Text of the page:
Lear is also his only play on retirement, which he apparently recommends against. Or perhaps Lear should have had a condo in Florida? Of course, his hundred knights, a problem for the condominium board, as it was for his daughters. And Shakespeare, who says in a sonnet he was "lame by fortune's despite" also addresses the handicapped here, recommending tripping blind persons to cheer them up.
Of course, Lear has his personal Letterman-Colbert, the Fool, so he doesn't need a TV in the electrical storm on the heath.Read more ›
various spelling and grammar issues within the play.
However the play is formatted in an easy to read style and is easy to navigate using the search system. As a student, having Shakespeare in electronic form has long-term benefits due to the ease of note making and bookmarking.
I also found the edition had good notes in it.
I have used this particular edition through my own A Levels, degree, and am still using it as a teacher.
Would I recommend it? 100% yes!
of sadness and love which shuttles out of control to heartbreak, suicidal declaration, despair and wasteful deaths.
When the world weary and old Lear decides to divide his kingdom amongst his three daughters things start to go wrong. His first two daughters know how to impress the king with their words, but alas his third and favourite daughter is more prone to speaking the truth, thus causing her to be disinherited and ultimately banished. Cordelia this youngest daughter has two suitors, the Duke of Burgundy and the King of France, however Burgundy relinquishes any hold that he may have on her due to the fact that she is now dowerless, not so the King of France who becomes more enamoured due to her forthrightness. Kent tries to intervene for Cordelia but finds himself banished.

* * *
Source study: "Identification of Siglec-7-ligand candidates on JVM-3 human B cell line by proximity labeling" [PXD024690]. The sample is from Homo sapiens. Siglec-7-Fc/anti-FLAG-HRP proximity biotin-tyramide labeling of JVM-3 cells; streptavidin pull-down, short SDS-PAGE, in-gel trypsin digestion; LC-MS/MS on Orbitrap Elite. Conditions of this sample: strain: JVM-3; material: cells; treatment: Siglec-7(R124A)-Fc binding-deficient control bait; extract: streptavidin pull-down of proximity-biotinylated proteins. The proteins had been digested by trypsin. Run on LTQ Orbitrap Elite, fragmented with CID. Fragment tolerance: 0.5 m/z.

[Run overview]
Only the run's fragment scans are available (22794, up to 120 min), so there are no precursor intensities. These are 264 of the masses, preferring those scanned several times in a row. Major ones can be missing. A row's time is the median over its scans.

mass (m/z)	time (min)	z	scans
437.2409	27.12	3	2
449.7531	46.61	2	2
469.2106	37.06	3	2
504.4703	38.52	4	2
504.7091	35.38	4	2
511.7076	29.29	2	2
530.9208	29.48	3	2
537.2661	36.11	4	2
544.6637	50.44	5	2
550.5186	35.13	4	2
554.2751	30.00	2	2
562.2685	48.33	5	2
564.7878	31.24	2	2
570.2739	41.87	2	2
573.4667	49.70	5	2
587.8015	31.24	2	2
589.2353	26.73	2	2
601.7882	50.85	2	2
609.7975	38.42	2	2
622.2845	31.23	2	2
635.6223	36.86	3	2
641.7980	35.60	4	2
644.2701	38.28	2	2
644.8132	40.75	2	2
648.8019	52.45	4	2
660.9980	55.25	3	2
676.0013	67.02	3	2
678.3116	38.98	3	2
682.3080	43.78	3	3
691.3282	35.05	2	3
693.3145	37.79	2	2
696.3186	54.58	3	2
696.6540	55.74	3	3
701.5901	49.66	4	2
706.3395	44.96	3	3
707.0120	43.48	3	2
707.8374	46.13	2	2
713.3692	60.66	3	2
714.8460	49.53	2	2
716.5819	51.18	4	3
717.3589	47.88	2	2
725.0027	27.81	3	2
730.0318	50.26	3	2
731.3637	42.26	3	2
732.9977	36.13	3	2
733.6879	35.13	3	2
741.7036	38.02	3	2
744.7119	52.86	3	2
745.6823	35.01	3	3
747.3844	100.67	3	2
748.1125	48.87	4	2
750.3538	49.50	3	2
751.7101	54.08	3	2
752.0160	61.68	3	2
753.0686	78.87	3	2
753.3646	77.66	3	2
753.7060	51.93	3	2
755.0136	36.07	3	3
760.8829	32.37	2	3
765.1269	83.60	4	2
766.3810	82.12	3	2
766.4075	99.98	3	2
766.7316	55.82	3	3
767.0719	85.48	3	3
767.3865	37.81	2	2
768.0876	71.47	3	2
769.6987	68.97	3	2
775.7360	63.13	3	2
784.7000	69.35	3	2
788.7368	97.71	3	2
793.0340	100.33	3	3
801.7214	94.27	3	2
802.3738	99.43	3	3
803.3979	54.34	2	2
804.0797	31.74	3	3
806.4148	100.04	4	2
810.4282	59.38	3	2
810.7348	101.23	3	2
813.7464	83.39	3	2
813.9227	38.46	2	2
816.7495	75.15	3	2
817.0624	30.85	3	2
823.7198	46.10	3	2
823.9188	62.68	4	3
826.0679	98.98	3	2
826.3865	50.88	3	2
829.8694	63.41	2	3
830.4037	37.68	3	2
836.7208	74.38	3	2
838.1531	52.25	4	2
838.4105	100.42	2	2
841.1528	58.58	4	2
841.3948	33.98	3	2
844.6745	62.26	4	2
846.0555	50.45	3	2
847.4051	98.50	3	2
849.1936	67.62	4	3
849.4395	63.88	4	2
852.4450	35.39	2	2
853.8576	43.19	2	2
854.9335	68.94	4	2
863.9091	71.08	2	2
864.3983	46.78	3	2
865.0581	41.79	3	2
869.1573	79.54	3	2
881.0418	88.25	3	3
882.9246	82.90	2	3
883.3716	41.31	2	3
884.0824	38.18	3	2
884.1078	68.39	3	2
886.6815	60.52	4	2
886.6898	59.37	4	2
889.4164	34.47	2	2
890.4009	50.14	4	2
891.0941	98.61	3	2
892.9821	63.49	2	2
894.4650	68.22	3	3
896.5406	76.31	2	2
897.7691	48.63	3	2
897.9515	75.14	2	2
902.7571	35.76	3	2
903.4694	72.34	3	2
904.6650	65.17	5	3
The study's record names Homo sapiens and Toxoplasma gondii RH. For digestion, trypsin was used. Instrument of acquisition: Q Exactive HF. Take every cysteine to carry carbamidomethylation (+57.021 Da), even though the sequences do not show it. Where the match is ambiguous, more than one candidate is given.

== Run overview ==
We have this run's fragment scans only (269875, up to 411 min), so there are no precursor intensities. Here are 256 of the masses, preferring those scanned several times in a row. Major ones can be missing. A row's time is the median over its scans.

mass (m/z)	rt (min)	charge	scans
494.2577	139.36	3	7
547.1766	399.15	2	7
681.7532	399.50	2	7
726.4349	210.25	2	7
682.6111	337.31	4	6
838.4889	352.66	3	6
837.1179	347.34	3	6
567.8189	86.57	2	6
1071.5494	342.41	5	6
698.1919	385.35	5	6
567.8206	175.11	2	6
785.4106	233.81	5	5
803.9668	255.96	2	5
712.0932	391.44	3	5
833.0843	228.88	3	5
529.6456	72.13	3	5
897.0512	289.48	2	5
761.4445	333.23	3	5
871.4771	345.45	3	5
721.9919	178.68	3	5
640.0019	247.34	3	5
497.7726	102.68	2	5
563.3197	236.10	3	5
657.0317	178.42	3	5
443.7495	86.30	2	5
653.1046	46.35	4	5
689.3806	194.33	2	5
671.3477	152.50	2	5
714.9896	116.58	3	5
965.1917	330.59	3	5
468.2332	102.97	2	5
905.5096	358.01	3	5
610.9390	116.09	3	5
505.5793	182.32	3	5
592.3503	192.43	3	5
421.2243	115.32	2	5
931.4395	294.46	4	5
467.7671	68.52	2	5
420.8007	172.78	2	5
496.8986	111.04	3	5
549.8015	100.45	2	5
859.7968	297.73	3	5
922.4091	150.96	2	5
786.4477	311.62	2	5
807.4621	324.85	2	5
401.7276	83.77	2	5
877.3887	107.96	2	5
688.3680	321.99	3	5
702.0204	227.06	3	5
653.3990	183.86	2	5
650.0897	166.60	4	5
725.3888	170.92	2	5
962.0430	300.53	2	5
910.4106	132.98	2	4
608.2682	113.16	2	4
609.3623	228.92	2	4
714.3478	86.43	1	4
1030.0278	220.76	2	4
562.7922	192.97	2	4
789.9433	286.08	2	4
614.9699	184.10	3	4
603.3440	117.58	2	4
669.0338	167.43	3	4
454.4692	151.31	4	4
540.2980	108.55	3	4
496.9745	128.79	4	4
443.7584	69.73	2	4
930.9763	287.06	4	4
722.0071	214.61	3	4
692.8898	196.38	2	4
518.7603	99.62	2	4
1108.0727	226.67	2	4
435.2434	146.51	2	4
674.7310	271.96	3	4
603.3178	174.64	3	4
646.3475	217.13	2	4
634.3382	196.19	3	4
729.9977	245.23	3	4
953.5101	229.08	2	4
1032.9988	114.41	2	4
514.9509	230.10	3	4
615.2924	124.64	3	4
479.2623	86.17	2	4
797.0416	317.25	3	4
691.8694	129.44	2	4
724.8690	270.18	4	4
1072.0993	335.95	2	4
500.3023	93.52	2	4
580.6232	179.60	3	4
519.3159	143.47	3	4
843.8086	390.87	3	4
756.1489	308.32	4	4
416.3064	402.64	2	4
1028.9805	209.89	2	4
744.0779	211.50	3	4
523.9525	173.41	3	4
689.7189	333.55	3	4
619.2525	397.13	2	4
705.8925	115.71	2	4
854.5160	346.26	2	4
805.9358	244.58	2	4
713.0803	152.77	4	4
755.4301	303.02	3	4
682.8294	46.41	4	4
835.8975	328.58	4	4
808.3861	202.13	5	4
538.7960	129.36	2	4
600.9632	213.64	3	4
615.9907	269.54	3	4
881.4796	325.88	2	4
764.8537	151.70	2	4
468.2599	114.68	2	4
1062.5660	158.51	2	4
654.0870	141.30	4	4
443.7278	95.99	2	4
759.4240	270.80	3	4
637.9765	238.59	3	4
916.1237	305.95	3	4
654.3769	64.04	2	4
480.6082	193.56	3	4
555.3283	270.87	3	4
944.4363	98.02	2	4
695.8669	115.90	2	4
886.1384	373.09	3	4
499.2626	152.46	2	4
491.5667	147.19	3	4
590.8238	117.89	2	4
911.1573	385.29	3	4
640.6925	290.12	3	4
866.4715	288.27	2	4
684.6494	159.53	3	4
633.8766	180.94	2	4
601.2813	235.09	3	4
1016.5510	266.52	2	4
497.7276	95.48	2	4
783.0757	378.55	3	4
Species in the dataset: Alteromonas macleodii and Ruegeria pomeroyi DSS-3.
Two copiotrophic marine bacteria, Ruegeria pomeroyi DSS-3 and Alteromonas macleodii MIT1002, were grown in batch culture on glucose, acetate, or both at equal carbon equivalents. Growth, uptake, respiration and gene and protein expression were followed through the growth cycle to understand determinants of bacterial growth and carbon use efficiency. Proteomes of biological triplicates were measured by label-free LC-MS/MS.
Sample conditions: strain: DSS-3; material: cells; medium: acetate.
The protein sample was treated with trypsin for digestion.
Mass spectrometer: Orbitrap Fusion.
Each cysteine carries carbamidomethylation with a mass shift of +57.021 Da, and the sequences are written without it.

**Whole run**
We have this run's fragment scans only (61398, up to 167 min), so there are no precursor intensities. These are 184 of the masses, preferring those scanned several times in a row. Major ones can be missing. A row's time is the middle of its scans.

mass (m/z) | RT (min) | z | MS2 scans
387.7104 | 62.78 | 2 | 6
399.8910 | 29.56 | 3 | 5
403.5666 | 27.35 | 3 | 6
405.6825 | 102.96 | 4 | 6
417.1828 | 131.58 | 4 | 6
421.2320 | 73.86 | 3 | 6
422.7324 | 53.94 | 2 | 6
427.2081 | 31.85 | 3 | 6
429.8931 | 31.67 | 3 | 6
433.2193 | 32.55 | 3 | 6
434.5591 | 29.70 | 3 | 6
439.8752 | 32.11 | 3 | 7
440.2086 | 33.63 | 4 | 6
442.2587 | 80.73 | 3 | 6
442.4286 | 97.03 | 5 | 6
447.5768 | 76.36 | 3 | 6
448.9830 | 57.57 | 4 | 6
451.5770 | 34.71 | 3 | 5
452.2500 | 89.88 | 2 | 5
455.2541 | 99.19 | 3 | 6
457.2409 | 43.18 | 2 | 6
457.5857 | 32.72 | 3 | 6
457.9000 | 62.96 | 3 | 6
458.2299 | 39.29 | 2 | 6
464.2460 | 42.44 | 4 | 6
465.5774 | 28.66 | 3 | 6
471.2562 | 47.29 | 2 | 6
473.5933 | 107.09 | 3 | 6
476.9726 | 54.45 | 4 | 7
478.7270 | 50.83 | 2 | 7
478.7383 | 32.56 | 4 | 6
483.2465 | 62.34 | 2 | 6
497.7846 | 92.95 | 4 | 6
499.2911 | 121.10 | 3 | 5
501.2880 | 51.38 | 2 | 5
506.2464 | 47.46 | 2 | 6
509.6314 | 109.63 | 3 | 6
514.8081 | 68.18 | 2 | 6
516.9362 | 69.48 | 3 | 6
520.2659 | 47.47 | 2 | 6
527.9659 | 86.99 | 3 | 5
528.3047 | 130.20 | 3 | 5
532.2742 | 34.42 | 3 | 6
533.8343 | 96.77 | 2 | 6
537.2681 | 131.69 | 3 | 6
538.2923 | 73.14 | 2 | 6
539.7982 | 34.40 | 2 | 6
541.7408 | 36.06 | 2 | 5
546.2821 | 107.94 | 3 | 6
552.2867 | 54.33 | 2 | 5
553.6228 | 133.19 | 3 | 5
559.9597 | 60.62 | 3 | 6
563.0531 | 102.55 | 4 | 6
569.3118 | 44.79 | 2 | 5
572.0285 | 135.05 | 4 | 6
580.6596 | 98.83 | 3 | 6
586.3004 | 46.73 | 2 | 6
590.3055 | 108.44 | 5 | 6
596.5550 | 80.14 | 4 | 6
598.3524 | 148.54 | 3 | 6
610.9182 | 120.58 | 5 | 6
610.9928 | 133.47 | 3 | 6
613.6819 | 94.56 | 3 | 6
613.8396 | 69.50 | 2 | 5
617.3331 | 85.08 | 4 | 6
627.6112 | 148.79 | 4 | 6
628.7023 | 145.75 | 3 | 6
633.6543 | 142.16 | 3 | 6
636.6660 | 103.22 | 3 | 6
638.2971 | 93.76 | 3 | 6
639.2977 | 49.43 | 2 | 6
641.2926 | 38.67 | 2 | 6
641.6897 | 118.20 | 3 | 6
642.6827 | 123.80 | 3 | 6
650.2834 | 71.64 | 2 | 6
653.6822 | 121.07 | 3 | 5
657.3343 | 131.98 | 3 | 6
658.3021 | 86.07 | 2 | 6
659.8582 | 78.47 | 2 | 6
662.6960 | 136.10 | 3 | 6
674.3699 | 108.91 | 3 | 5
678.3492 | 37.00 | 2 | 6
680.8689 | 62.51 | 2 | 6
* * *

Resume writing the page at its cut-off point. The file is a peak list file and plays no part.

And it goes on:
It does not take long for Lear to realise his mistake when he is being countermanded and in effect ruled by his two elder daughters. Whilst this is going on Gloucester's bastard son has started his machinations to get his legitimate half-brother disinherited. With loyalty, madness and treachery this play will grab you and keep you absorbed, and will stay with you long after the last page has been read. Lear's decline into madness is powerful stuff, and Shakespeare really gets deep into the psyche of his characters, thus revealing the darkness not in just their souls but in all of us.
This is powerful and heady stuff that will have you gripped. With this edition there are extras that will hopefully help you to appreciate this play more, as well as being of help to an actor coming to this for the first time, or for students.
Most Recent Customer Reviews
This arrived quickly and in good quality, as described. The play is obviously brilliant! My only criticism is that it didn't have the common margin comments to help with the... Read morePublished 24 days ago by Amazon Customer
Very good value for money. Despite its small size you don't have to strain your eyes to read the text. Read morePublished 3 months ago by Shane